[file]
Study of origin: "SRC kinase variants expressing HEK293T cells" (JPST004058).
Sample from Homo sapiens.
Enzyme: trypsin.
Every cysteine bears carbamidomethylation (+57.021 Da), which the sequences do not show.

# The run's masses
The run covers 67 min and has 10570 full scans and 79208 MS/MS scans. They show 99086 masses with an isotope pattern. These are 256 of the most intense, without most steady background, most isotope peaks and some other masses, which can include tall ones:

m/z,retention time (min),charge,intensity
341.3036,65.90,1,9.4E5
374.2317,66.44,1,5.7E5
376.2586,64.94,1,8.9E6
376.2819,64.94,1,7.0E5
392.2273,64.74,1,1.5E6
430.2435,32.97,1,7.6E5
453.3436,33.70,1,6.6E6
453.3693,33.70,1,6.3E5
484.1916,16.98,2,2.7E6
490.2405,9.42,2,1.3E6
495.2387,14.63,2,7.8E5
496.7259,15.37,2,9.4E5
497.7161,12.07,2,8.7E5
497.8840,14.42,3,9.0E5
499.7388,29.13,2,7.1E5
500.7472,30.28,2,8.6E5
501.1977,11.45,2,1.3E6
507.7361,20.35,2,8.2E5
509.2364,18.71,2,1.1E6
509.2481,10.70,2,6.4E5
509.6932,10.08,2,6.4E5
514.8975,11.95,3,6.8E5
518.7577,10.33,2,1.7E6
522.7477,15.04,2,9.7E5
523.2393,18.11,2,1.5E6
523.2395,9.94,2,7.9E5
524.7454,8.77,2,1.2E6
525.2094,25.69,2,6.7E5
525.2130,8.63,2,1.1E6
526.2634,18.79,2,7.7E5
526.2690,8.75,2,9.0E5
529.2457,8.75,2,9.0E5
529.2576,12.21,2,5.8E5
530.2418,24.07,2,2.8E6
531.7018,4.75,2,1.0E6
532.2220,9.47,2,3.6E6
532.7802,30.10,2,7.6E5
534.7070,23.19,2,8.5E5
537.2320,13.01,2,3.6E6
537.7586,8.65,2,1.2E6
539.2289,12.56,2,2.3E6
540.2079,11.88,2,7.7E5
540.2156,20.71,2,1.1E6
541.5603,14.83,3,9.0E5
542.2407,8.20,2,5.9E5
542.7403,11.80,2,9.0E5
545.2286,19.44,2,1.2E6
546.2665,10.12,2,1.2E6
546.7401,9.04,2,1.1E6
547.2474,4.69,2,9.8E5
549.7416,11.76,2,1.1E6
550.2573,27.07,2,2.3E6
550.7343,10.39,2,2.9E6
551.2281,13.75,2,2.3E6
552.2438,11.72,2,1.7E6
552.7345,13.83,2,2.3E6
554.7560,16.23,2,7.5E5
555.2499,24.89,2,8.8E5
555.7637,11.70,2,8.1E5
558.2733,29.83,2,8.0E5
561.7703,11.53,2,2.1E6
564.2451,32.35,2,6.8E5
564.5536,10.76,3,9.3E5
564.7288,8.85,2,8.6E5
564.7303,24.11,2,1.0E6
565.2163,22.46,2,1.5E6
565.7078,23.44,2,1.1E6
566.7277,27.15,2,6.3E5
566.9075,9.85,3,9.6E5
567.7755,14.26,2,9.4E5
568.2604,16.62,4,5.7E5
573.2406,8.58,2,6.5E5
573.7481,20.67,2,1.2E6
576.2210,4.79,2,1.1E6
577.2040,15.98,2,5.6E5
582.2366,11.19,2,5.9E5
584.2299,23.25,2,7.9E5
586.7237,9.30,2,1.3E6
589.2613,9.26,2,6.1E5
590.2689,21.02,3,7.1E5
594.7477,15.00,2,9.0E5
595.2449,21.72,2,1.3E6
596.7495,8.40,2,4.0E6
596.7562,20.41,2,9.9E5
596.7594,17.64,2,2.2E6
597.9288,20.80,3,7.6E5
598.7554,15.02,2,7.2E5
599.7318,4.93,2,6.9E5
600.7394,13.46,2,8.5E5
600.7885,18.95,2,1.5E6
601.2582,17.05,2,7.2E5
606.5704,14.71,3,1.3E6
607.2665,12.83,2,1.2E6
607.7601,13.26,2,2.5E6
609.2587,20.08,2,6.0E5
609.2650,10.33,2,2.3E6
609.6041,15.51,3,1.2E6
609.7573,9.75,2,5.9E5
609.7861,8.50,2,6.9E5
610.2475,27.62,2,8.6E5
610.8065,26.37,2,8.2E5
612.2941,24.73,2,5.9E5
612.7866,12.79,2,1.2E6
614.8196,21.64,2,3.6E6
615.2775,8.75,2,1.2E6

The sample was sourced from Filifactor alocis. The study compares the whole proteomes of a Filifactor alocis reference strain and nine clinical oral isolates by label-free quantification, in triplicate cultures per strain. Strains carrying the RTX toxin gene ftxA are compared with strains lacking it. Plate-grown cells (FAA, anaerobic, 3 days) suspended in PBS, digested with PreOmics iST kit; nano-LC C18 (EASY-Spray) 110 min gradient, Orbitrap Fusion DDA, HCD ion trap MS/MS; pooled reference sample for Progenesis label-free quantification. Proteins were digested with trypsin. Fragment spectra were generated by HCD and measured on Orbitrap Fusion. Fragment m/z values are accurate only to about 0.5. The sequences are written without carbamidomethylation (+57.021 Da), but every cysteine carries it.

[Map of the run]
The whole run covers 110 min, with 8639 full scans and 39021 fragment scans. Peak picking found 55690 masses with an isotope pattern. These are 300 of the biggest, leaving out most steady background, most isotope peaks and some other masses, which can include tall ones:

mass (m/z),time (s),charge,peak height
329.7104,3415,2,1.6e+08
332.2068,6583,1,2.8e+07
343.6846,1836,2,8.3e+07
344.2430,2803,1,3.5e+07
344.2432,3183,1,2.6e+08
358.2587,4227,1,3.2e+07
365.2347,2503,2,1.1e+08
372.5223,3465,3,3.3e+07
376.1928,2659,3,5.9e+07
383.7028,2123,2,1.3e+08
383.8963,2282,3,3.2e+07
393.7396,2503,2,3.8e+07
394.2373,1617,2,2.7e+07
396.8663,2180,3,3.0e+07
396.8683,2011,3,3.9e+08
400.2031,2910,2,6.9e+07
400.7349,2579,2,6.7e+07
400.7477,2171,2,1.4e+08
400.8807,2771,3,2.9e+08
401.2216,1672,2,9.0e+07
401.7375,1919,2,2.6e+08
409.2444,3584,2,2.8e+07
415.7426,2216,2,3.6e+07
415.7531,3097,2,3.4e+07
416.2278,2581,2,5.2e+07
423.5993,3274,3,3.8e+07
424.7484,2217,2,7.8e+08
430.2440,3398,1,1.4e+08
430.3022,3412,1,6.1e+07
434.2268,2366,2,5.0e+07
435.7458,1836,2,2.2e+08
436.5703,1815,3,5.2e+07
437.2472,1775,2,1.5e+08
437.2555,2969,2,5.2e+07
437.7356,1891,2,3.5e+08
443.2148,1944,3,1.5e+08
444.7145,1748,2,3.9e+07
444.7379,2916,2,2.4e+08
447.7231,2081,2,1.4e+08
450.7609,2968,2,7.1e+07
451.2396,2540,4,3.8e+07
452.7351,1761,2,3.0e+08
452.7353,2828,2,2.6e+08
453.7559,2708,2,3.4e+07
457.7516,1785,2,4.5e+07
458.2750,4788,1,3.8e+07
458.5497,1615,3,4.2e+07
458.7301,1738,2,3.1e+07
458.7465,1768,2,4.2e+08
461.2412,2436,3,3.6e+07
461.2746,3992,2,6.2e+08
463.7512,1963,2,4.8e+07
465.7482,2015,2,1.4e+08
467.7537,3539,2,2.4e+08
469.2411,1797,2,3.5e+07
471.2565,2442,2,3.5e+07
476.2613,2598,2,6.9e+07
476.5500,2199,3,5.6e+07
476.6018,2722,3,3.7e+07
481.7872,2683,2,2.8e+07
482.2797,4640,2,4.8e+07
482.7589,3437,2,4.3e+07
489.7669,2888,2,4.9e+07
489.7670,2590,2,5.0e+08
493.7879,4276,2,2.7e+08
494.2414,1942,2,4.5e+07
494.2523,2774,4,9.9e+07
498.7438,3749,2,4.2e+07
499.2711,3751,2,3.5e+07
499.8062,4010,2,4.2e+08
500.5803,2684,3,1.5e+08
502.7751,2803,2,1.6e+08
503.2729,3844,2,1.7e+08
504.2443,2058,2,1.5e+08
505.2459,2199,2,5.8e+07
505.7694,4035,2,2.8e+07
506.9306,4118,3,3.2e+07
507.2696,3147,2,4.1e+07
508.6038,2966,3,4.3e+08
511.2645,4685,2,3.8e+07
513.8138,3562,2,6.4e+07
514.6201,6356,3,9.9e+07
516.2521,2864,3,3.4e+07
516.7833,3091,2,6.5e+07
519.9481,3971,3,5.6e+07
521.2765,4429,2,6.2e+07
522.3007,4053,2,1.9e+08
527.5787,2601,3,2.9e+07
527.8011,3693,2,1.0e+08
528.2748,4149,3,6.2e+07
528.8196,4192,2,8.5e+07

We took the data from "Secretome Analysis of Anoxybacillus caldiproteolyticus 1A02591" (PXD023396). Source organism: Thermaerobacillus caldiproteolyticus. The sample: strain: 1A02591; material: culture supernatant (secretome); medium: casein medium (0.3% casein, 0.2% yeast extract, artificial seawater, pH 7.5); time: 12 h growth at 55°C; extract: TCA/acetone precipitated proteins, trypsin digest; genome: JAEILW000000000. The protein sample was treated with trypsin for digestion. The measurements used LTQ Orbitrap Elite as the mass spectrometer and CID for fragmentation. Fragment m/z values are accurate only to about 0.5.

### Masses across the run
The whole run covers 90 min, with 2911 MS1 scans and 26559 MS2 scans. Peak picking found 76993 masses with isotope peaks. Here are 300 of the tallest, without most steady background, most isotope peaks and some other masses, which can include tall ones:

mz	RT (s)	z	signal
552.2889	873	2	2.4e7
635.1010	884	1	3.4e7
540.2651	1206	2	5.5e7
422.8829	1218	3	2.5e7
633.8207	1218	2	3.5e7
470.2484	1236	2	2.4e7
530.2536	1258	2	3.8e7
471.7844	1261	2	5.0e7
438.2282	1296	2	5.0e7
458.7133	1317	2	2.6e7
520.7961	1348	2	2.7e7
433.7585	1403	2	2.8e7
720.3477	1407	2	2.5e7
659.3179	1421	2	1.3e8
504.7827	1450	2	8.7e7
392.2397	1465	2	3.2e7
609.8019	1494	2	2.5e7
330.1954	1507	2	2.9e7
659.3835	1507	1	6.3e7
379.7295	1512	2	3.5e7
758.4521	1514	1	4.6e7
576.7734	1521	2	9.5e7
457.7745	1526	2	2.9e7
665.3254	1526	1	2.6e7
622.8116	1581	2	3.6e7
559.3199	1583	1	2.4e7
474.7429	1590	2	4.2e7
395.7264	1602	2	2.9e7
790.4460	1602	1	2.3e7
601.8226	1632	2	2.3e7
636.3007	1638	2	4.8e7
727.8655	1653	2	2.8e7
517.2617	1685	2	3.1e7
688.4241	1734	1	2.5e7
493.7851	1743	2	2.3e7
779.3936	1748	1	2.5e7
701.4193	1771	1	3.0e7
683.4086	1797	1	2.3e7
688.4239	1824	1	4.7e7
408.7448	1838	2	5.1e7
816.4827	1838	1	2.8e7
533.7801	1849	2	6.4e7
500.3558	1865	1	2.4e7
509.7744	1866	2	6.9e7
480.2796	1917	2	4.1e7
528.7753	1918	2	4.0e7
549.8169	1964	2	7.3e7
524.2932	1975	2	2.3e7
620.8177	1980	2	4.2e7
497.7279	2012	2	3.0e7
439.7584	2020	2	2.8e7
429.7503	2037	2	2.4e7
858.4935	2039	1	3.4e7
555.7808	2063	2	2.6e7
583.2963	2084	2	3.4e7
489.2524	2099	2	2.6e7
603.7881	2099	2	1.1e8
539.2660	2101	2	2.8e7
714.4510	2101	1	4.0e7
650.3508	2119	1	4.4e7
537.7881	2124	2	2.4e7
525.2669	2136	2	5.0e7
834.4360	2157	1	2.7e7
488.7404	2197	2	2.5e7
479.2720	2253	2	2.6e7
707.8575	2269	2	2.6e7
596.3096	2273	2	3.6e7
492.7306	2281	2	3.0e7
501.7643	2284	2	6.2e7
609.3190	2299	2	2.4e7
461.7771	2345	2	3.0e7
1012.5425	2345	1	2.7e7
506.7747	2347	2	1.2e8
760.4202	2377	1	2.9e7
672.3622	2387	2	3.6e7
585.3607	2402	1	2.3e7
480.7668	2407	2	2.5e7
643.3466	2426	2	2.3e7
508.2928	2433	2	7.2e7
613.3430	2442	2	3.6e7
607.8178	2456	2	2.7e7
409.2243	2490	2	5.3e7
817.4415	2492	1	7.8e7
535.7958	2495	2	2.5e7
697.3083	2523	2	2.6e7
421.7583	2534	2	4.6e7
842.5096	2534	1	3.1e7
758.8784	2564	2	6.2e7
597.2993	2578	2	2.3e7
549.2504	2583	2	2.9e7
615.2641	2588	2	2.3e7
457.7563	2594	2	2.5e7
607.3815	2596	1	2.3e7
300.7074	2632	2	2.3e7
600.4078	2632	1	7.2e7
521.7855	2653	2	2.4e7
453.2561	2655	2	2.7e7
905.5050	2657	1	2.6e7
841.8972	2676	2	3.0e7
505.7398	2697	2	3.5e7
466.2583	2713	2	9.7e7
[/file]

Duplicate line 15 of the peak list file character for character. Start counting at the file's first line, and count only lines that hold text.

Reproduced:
453.3693,33.70,1,6.3E5